@Sylvano: On that “detailed programmatic specificity”, I found it interesting that the post includes an exhortation for MPs and Senators to support certain legislation. They represent what? Way under 1% of the potential audience. By singling them out you make the other 99% feel excluded.

    @Baden Smith: The 5-day limit might be OK when you have fast turnaround. But with a 24-hour turnaround of comments, that means you have at most 4 or 5 cycles of comment and response. That’s not much of a conversation.

  5. i don’t have problem really with the time limit on responses, i guess it keeps the feedback ‘fresh’ – as long as the content is also ‘fresh’. which it probably won’t be. I’m more worried about negative comments being moderated into oblivion (whether ‘offensive’ or not) to create positive spin through ‘comment polling’ – “gee look, 100% of our ‘blog respondents love us! just don’t FOI us for the ones we didn’t publish!!”

    I’d love to put a positive spin on it and concede that perhaps the PM’s office does genuinely want to embrace this format, but is still ‘frightened’ by all this fandangled web 2.0 stuff and so has put restrictions in place that will slowly be lifted as they get more comfortable with it.

    sadly, i suspect not.

    even judging that perhaps they just ‘don’t get it’ i think would be too sympathetic.

    clearly they know exactly what they’re doing (or trying to do), which is manipulate yet another forum for populist purposes. haven’t press releases been available on the web for years? calling it a ‘blog doesn’t make it a ‘blog. i so desperately *want* to congratulate them for trying new things, but it feels too contrived to warrant that yet.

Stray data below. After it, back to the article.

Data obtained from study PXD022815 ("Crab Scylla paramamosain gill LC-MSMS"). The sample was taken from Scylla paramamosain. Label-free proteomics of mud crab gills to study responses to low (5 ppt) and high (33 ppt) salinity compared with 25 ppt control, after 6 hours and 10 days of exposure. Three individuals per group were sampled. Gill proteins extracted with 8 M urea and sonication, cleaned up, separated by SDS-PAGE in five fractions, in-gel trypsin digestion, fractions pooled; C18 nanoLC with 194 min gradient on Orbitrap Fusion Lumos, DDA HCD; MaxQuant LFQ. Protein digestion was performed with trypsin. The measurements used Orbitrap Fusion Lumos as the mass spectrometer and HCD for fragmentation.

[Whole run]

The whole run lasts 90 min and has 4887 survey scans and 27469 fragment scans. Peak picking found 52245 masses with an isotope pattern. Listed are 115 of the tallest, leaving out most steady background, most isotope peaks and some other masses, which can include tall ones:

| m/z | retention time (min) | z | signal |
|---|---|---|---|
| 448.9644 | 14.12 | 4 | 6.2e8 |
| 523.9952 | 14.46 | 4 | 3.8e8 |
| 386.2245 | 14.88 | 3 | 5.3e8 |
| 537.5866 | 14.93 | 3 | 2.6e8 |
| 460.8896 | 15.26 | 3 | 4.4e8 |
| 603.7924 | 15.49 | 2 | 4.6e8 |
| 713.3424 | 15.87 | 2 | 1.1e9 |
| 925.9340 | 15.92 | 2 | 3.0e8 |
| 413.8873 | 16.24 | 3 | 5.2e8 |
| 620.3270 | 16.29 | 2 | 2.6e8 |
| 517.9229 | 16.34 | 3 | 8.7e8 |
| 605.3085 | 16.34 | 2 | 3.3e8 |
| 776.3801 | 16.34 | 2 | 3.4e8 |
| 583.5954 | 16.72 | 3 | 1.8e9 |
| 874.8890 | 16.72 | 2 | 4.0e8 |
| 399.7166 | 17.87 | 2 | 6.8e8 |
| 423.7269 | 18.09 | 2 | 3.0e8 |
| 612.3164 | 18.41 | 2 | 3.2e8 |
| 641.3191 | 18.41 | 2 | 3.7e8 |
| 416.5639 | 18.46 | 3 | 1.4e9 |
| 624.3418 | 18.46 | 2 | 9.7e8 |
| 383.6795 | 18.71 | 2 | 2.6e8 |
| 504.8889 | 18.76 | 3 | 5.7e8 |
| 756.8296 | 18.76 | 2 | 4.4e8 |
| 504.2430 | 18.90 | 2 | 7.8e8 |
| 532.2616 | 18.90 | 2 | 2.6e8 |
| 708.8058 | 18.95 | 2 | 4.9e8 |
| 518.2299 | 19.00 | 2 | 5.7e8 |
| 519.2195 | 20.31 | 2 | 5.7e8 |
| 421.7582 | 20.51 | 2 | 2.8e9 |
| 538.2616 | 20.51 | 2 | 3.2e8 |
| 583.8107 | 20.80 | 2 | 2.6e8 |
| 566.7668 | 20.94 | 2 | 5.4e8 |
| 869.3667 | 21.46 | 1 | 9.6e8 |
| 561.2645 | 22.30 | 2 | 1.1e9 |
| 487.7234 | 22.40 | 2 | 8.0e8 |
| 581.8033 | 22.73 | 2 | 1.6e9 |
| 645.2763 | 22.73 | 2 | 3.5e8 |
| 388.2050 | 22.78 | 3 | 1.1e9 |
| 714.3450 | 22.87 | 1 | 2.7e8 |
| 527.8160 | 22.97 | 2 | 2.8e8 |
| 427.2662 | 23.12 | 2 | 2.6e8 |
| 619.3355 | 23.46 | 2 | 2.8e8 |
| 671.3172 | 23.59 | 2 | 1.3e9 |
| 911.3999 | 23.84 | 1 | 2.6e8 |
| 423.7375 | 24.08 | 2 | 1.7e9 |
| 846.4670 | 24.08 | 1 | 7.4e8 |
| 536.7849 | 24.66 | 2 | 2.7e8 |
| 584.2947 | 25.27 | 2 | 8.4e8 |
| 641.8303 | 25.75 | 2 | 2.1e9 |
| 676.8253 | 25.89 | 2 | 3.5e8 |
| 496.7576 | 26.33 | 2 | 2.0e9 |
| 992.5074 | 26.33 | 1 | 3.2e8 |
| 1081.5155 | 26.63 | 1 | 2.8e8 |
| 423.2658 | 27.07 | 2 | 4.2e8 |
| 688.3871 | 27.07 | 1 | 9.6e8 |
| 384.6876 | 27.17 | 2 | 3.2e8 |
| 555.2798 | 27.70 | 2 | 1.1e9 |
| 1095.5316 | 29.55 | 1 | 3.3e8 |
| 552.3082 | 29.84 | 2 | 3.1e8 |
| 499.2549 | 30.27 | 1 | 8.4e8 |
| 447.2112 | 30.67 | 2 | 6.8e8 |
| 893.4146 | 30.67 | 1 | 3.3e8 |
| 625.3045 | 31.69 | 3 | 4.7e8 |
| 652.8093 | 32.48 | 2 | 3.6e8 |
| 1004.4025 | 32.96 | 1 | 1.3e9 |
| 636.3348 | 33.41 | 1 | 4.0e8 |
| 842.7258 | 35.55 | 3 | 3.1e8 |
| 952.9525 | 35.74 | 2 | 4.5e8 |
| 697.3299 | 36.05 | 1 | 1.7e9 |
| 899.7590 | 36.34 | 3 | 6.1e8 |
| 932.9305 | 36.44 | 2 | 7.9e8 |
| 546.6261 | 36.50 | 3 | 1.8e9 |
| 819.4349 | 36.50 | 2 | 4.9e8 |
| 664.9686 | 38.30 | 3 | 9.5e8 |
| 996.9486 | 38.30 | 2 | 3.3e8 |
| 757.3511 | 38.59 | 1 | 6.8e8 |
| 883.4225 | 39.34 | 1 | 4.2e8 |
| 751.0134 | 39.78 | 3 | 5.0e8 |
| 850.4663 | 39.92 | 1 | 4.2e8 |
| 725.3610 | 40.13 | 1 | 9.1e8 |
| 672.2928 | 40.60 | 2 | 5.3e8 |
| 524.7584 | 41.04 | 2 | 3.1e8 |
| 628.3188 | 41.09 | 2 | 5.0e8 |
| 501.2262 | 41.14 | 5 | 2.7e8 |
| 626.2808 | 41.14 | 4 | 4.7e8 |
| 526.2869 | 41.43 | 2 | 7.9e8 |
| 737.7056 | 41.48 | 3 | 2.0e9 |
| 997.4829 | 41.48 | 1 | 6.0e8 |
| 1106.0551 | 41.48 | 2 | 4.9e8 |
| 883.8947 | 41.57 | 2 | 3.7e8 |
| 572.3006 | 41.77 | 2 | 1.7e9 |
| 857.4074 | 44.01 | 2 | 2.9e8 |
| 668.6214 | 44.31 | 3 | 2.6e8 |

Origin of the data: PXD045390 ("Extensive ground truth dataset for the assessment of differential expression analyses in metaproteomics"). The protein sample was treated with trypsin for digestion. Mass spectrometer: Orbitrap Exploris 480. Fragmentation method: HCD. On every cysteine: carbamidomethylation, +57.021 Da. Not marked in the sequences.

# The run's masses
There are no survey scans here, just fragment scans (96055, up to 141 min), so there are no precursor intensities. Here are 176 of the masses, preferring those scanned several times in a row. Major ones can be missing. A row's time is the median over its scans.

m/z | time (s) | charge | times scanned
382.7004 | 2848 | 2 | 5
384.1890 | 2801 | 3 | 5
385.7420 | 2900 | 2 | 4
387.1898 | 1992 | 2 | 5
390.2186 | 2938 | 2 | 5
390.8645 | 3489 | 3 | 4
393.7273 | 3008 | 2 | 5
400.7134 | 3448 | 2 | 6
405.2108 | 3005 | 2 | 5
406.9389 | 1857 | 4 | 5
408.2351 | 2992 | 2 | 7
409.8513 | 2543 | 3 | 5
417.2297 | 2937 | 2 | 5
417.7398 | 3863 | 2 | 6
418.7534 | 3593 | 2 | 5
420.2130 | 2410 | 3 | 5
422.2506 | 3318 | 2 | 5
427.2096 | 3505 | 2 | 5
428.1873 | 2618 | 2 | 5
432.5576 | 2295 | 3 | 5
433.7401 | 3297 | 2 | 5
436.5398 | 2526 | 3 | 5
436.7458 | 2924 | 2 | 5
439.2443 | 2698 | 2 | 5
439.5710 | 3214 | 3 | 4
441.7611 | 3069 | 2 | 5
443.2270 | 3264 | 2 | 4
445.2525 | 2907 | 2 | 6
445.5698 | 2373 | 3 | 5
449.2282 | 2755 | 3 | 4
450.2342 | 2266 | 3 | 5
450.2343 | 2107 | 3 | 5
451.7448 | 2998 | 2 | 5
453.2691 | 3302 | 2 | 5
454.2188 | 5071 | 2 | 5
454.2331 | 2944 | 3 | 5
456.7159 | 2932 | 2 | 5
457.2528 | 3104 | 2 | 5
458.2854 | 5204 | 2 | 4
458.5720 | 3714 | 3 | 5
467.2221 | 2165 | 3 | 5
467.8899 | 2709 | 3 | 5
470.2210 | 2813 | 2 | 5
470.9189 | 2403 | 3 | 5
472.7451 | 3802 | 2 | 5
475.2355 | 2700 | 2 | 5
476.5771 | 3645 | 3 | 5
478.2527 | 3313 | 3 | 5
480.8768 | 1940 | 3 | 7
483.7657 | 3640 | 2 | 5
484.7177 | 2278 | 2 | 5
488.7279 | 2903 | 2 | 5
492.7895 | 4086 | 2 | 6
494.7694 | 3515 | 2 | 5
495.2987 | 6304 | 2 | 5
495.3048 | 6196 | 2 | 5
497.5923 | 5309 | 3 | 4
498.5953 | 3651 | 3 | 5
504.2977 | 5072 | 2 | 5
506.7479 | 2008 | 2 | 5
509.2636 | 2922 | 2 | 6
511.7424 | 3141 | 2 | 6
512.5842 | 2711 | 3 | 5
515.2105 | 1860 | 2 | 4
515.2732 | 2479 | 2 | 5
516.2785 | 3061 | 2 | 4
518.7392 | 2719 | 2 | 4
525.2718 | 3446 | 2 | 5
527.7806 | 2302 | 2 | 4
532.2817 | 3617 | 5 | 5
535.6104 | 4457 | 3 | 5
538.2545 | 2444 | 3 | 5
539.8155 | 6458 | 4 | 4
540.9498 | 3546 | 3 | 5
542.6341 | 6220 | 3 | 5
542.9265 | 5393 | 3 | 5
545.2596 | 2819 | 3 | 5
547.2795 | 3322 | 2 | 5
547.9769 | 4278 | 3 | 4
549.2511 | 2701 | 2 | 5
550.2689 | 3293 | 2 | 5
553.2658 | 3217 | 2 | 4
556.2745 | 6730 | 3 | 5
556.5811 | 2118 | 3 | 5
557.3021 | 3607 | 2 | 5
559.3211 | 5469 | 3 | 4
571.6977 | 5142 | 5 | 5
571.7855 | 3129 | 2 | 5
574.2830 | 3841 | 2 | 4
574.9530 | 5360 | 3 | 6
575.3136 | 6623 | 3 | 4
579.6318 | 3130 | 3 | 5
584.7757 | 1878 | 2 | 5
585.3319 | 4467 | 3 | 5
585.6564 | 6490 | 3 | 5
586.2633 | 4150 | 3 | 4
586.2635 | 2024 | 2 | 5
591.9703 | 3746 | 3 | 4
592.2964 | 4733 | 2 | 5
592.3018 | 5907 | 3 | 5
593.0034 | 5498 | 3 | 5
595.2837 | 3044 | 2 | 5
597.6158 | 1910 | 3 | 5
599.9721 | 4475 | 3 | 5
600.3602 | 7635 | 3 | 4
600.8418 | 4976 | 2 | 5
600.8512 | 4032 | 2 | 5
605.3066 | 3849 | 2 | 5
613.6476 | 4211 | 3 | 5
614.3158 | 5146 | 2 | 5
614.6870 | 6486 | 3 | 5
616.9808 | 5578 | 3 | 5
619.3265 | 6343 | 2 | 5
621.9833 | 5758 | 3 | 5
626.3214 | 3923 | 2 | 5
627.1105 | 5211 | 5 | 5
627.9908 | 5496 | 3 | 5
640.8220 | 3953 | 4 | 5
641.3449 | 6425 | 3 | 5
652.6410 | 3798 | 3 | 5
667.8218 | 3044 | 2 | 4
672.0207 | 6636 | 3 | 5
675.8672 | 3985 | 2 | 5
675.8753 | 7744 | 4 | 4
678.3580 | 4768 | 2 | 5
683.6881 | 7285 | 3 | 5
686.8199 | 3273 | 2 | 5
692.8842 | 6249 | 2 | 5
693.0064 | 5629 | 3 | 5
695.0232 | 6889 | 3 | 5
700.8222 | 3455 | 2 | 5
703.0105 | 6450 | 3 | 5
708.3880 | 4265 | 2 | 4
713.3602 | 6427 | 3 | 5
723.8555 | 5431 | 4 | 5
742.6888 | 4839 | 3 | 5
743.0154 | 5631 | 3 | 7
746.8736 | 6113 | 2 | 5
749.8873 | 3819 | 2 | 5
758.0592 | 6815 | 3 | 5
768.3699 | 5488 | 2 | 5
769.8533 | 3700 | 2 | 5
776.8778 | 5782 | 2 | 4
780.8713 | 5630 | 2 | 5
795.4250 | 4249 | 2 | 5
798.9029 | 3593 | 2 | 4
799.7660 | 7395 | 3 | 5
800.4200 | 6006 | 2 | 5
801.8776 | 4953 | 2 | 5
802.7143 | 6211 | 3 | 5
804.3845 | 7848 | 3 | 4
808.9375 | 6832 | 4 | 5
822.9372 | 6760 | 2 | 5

6. I agree – this isn’t a blog in the true definition of today’s blogosphere. But then, is that really surprising? For the PM to put a toe into the water is interesting and would always be hampered by layer upon layer of approval and moderation and formality to protect it from devolving into a mess from day one (as they wold see it). Just like BigPond entering Twitter and being over formal, over regulated and lacking true connection, eventually they learned and improved. Maybe the PMs office will evolve the strategy as they see what works and they realise they can relax (not necessarily remove) some of the restrictions to truly invite something really exciting to happen.

    It’s the first post and for me is exactly what I would expect. I am more interested to see what this strategy becomes, whether it learns and evolves (like BigPond, dell and countless others did) instead of writing it off on day one.

  7. I am undecided at the moment. Putting aside the fact that I think the man is a twat. Should a PM have a blog? Why is he really doing this? Is he giving us an insight or is it just spin in different format?

    When we blog its a pretty egalitarian playing field, you stand or fall by the quality of your ideas. I still have the feeling with this PM blog that we are to somehow feel grateful for being allowed to read the thoughts of the PM. Will he interact with commenters? It seems decidedly one way at the moment.